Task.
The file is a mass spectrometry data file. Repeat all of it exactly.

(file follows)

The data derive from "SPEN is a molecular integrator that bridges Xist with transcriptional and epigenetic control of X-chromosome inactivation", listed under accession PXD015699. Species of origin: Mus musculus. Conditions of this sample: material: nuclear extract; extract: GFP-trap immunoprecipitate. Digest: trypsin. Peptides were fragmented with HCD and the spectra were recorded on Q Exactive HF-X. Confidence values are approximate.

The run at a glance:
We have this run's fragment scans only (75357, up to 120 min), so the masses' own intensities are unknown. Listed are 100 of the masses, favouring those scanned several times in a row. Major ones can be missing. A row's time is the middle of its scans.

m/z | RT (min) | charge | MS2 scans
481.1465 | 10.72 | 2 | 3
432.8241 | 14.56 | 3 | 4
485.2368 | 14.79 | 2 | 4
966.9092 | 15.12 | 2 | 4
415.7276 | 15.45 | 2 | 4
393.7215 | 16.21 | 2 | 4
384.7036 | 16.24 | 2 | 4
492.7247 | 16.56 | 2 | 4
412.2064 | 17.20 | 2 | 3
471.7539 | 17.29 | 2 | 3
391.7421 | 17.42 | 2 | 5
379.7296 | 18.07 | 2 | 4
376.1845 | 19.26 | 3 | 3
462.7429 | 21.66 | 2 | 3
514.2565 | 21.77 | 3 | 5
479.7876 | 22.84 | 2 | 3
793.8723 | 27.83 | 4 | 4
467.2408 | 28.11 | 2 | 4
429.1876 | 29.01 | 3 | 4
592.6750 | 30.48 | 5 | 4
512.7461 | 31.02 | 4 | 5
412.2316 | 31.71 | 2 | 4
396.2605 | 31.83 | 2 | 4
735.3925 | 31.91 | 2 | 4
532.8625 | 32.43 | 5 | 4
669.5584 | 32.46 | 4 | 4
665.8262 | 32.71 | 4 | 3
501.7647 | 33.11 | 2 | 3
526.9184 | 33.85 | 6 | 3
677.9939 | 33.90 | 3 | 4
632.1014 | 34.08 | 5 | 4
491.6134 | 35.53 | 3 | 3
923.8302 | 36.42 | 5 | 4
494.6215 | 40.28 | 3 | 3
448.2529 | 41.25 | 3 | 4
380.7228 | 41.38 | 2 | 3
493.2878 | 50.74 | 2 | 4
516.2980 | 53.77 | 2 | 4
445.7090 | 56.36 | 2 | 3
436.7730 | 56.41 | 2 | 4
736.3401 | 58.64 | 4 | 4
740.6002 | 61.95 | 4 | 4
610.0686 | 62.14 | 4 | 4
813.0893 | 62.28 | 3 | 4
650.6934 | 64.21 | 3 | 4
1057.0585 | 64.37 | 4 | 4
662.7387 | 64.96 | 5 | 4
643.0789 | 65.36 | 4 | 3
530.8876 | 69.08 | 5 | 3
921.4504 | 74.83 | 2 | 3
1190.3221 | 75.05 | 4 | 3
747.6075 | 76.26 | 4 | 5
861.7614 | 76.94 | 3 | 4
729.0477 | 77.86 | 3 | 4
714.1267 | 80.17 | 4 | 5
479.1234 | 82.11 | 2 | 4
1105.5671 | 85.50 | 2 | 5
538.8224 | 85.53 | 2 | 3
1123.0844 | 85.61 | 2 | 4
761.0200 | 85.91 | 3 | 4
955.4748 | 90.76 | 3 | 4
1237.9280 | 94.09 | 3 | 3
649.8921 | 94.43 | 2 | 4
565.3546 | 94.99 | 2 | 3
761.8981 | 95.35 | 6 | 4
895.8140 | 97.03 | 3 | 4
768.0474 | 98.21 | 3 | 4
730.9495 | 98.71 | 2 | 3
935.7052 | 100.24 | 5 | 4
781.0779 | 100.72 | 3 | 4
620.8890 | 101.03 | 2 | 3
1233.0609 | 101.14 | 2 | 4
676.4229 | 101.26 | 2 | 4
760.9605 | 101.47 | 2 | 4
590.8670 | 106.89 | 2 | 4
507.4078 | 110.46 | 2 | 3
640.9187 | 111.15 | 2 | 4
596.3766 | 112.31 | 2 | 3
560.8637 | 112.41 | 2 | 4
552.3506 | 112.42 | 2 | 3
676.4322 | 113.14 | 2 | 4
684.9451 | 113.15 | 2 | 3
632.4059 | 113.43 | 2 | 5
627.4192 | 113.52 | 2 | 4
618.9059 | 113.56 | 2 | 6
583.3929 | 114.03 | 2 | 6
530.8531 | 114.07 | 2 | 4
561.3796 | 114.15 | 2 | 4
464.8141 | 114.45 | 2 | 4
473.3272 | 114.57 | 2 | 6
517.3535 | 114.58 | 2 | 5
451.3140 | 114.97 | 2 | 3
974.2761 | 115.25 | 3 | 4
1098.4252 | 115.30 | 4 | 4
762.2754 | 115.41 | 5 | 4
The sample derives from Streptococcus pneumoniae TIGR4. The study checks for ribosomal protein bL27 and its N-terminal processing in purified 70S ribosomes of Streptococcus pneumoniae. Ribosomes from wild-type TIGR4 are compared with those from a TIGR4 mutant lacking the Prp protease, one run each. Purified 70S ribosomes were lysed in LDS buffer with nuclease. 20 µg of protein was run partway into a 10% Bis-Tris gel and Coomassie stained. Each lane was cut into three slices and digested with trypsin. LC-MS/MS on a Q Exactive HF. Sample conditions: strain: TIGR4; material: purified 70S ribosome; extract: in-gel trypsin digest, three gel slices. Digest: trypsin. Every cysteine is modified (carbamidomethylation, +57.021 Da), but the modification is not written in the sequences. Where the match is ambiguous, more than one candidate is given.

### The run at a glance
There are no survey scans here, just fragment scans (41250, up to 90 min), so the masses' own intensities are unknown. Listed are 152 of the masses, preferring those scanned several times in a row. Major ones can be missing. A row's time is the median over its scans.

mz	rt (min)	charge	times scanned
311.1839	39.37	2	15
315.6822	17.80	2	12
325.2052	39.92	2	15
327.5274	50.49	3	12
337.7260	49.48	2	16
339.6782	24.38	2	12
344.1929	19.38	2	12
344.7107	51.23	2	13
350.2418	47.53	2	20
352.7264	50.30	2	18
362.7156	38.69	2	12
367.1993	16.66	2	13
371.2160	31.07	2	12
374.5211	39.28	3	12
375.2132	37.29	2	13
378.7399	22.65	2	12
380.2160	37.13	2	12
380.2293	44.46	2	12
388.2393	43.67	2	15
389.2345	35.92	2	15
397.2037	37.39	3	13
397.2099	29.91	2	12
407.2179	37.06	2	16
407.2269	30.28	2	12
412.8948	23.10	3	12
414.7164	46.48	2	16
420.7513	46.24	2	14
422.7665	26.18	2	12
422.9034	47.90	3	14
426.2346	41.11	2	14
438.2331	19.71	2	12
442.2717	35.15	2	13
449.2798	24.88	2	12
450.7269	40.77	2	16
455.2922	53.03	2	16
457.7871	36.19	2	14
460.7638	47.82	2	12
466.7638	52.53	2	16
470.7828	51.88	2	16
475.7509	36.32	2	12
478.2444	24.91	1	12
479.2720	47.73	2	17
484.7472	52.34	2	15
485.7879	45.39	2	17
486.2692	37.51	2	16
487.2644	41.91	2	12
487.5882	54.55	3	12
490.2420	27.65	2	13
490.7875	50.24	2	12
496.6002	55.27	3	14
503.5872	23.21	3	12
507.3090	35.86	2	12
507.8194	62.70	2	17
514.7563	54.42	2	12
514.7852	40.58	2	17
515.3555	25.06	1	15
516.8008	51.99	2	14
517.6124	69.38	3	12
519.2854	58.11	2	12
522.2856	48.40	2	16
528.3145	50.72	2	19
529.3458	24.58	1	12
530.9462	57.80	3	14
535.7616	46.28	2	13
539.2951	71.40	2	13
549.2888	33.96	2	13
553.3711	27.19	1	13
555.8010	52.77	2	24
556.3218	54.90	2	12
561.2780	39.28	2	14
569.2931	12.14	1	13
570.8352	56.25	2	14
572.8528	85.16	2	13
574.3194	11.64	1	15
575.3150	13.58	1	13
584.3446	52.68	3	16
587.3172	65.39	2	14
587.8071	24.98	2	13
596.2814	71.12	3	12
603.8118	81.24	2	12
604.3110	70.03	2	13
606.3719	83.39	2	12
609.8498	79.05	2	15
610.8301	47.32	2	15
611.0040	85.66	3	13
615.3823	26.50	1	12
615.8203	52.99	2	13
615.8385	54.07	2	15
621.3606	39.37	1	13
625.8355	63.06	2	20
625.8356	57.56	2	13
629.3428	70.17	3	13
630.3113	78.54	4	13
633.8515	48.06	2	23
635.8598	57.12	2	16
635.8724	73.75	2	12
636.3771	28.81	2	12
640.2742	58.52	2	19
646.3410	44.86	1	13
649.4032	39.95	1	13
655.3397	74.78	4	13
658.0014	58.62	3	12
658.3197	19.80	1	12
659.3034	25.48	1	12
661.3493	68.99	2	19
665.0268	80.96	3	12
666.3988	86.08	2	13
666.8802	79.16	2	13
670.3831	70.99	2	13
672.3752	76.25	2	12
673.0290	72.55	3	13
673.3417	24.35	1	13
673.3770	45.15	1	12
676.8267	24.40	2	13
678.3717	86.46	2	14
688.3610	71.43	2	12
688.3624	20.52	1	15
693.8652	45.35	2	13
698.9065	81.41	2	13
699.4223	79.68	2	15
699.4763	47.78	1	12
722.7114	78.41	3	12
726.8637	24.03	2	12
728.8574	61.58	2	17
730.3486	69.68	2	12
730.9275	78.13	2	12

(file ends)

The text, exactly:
The data derive from "SPEN is a molecular integrator that bridges Xist with transcriptional and epigenetic control of X-chromosome inactivation", listed under accession PXD015699. Species of origin: Mus musculus. Conditions of this sample: material: nuclear extract; extract: GFP-trap immunoprecipitate. Digest: trypsin. Peptides were fragmented with HCD and the spectra were recorded on Q Exactive HF-X. Confidence values are approximate.

The run at a glance:
We have this run's fragment scans only (75357, up to 120 min), so the masses' own intensities are unknown. Listed are 100 of the masses, favouring those scanned several times in a row. Major ones can be missing. A row's time is the middle of its scans.

m/z | RT (min) | charge | MS2 scans
481.1465 | 10.72 | 2 | 3
432.8241 | 14.56 | 3 | 4
485.2368 | 14.79 | 2 | 4
966.9092 | 15.12 | 2 | 4
415.7276 | 15.45 | 2 | 4
393.7215 | 16.21 | 2 | 4
384.7036 | 16.24 | 2 | 4
492.7247 | 16.56 | 2 | 4
412.2064 | 17.20 | 2 | 3
471.7539 | 17.29 | 2 | 3
391.7421 | 17.42 | 2 | 5
379.7296 | 18.07 | 2 | 4
376.1845 | 19.26 | 3 | 3
462.7429 | 21.66 | 2 | 3
514.2565 | 21.77 | 3 | 5
479.7876 | 22.84 | 2 | 3
793.8723 | 27.83 | 4 | 4
467.2408 | 28.11 | 2 | 4
429.1876 | 29.01 | 3 | 4
592.6750 | 30.48 | 5 | 4
512.7461 | 31.02 | 4 | 5
412.2316 | 31.71 | 2 | 4
396.2605 | 31.83 | 2 | 4
735.3925 | 31.91 | 2 | 4
532.8625 | 32.43 | 5 | 4
669.5584 | 32.46 | 4 | 4
665.8262 | 32.71 | 4 | 3
501.7647 | 33.11 | 2 | 3
526.9184 | 33.85 | 6 | 3
677.9939 | 33.90 | 3 | 4
632.1014 | 34.08 | 5 | 4
491.6134 | 35.53 | 3 | 3
923.8302 | 36.42 | 5 | 4
494.6215 | 40.28 | 3 | 3
448.2529 | 41.25 | 3 | 4
380.7228 | 41.38 | 2 | 3
493.2878 | 50.74 | 2 | 4
516.2980 | 53.77 | 2 | 4
445.7090 | 56.36 | 2 | 3
436.7730 | 56.41 | 2 | 4
736.3401 | 58.64 | 4 | 4
740.6002 | 61.95 | 4 | 4
610.0686 | 62.14 | 4 | 4
813.0893 | 62.28 | 3 | 4
650.6934 | 64.21 | 3 | 4
1057.0585 | 64.37 | 4 | 4
662.7387 | 64.96 | 5 | 4
643.0789 | 65.36 | 4 | 3
530.8876 | 69.08 | 5 | 3
921.4504 | 74.83 | 2 | 3
1190.3221 | 75.05 | 4 | 3
747.6075 | 76.26 | 4 | 5
861.7614 | 76.94 | 3 | 4
729.0477 | 77.86 | 3 | 4
714.1267 | 80.17 | 4 | 5
479.1234 | 82.11 | 2 | 4
1105.5671 | 85.50 | 2 | 5
538.8224 | 85.53 | 2 | 3
1123.0844 | 85.61 | 2 | 4
761.0200 | 85.91 | 3 | 4
955.4748 | 90.76 | 3 | 4
1237.9280 | 94.09 | 3 | 3
649.8921 | 94.43 | 2 | 4
565.3546 | 94.99 | 2 | 3
761.8981 | 95.35 | 6 | 4
895.8140 | 97.03 | 3 | 4
768.0474 | 98.21 | 3 | 4
730.9495 | 98.71 | 2 | 3
935.7052 | 100.24 | 5 | 4
781.0779 | 100.72 | 3 | 4
620.8890 | 101.03 | 2 | 3
1233.0609 | 101.14 | 2 | 4
676.4229 | 101.26 | 2 | 4
760.9605 | 101.47 | 2 | 4
590.8670 | 106.89 | 2 | 4
507.4078 | 110.46 | 2 | 3
640.9187 | 111.15 | 2 | 4
596.3766 | 112.31 | 2 | 3
560.8637 | 112.41 | 2 | 4
552.3506 | 112.42 | 2 | 3
676.4322 | 113.14 | 2 | 4
684.9451 | 113.15 | 2 | 3
632.4059 | 113.43 | 2 | 5
627.4192 | 113.52 | 2 | 4
618.9059 | 113.56 | 2 | 6
583.3929 | 114.03 | 2 | 6
530.8531 | 114.07 | 2 | 4
561.3796 | 114.15 | 2 | 4
464.8141 | 114.45 | 2 | 4
473.3272 | 114.57 | 2 | 6
517.3535 | 114.58 | 2 | 5
451.3140 | 114.97 | 2 | 3
974.2761 | 115.25 | 3 | 4
1098.4252 | 115.30 | 4 | 4
762.2754 | 115.41 | 5 | 4
The sample derives from Streptococcus pneumoniae TIGR4. The study checks for ribosomal protein bL27 and its N-terminal processing in purified 70S ribosomes of Streptococcus pneumoniae. Ribosomes from wild-type TIGR4 are compared with those from a TIGR4 mutant lacking the Prp protease, one run each. Purified 70S ribosomes were lysed in LDS buffer with nuclease. 20 µg of protein was run partway into a 10% Bis-Tris gel and Coomassie stained. Each lane was cut into three slices and digested with trypsin. LC-MS/MS on a Q Exactive HF. Sample conditions: strain: TIGR4; material: purified 70S ribosome; extract: in-gel trypsin digest, three gel slices. Digest: trypsin. Every cysteine is modified (carbamidomethylation, +57.021 Da), but the modification is not written in the sequences. Where the match is ambiguous, more than one candidate is given.

### The run at a glance
There are no survey scans here, just fragment scans (41250, up to 90 min), so the masses' own intensities are unknown. Listed are 152 of the masses, preferring those scanned several times in a row. Major ones can be missing. A row's time is the median over its scans.

mz	rt (min)	charge	times scanned
311.1839	39.37	2	15
315.6822	17.80	2	12
325.2052	39.92	2	15
327.5274	50.49	3	12
337.7260	49.48	2	16
339.6782	24.38	2	12
344.1929	19.38	2	12
344.7107	51.23	2	13
350.2418	47.53	2	20
352.7264	50.30	2	18
362.7156	38.69	2	12
367.1993	16.66	2	13
371.2160	31.07	2	12
374.5211	39.28	3	12
375.2132	37.29	2	13
378.7399	22.65	2	12
380.2160	37.13	2	12
380.2293	44.46	2	12
388.2393	43.67	2	15
389.2345	35.92	2	15
397.2037	37.39	3	13
397.2099	29.91	2	12
407.2179	37.06	2	16
407.2269	30.28	2	12
412.8948	23.10	3	12
414.7164	46.48	2	16
420.7513	46.24	2	14
422.7665	26.18	2	12
422.9034	47.90	3	14
426.2346	41.11	2	14
438.2331	19.71	2	12
442.2717	35.15	2	13
449.2798	24.88	2	12
450.7269	40.77	2	16
455.2922	53.03	2	16
457.7871	36.19	2	14
460.7638	47.82	2	12
466.7638	52.53	2	16
470.7828	51.88	2	16
475.7509	36.32	2	12
478.2444	24.91	1	12
479.2720	47.73	2	17
484.7472	52.34	2	15
485.7879	45.39	2	17
486.2692	37.51	2	16
487.2644	41.91	2	12
487.5882	54.55	3	12
490.2420	27.65	2	13
490.7875	50.24	2	12
496.6002	55.27	3	14
503.5872	23.21	3	12
507.3090	35.86	2	12
507.8194	62.70	2	17
514.7563	54.42	2	12
514.7852	40.58	2	17
515.3555	25.06	1	15
516.8008	51.99	2	14
517.6124	69.38	3	12
519.2854	58.11	2	12
522.2856	48.40	2	16
528.3145	50.72	2	19
529.3458	24.58	1	12
530.9462	57.80	3	14
535.7616	46.28	2	13
539.2951	71.40	2	13
549.2888	33.96	2	13
553.3711	27.19	1	13
555.8010	52.77	2	24
556.3218	54.90	2	12
561.2780	39.28	2	14
569.2931	12.14	1	13
570.8352	56.25	2	14
572.8528	85.16	2	13
574.3194	11.64	1	15
575.3150	13.58	1	13
584.3446	52.68	3	16
587.3172	65.39	2	14
587.8071	24.98	2	13
596.2814	71.12	3	12
603.8118	81.24	2	12
604.3110	70.03	2	13
606.3719	83.39	2	12
609.8498	79.05	2	15
610.8301	47.32	2	15
611.0040	85.66	3	13
615.3823	26.50	1	12
615.8203	52.99	2	13
615.8385	54.07	2	15
621.3606	39.37	1	13
625.8355	63.06	2	20
625.8356	57.56	2	13
629.3428	70.17	3	13
630.3113	78.54	4	13
633.8515	48.06	2	23
635.8598	57.12	2	16
635.8724	73.75	2	12
636.3771	28.81	2	12
640.2742	58.52	2	19
646.3410	44.86	1	13
649.4032	39.95	1	13
655.3397	74.78	4	13
658.0014	58.62	3	12
658.3197	19.80	1	12
659.3034	25.48	1	12
661.3493	68.99	2	19
665.0268	80.96	3	12
666.3988	86.08	2	13
666.8802	79.16	2	13
670.3831	70.99	2	13
672.3752	76.25	2	12
673.0290	72.55	3	13
673.3417	24.35	1	13
673.3770	45.15	1	12
676.8267	24.40	2	13
678.3717	86.46	2	14
688.3610	71.43	2	12
688.3624	20.52	1	15
693.8652	45.35	2	13
698.9065	81.41	2	13
699.4223	79.68	2	15
699.4763	47.78	1	12
722.7114	78.41	3	12
726.8637	24.03	2	12
728.8574	61.58	2	17
730.3486	69.68	2	12
730.9275	78.13	2	12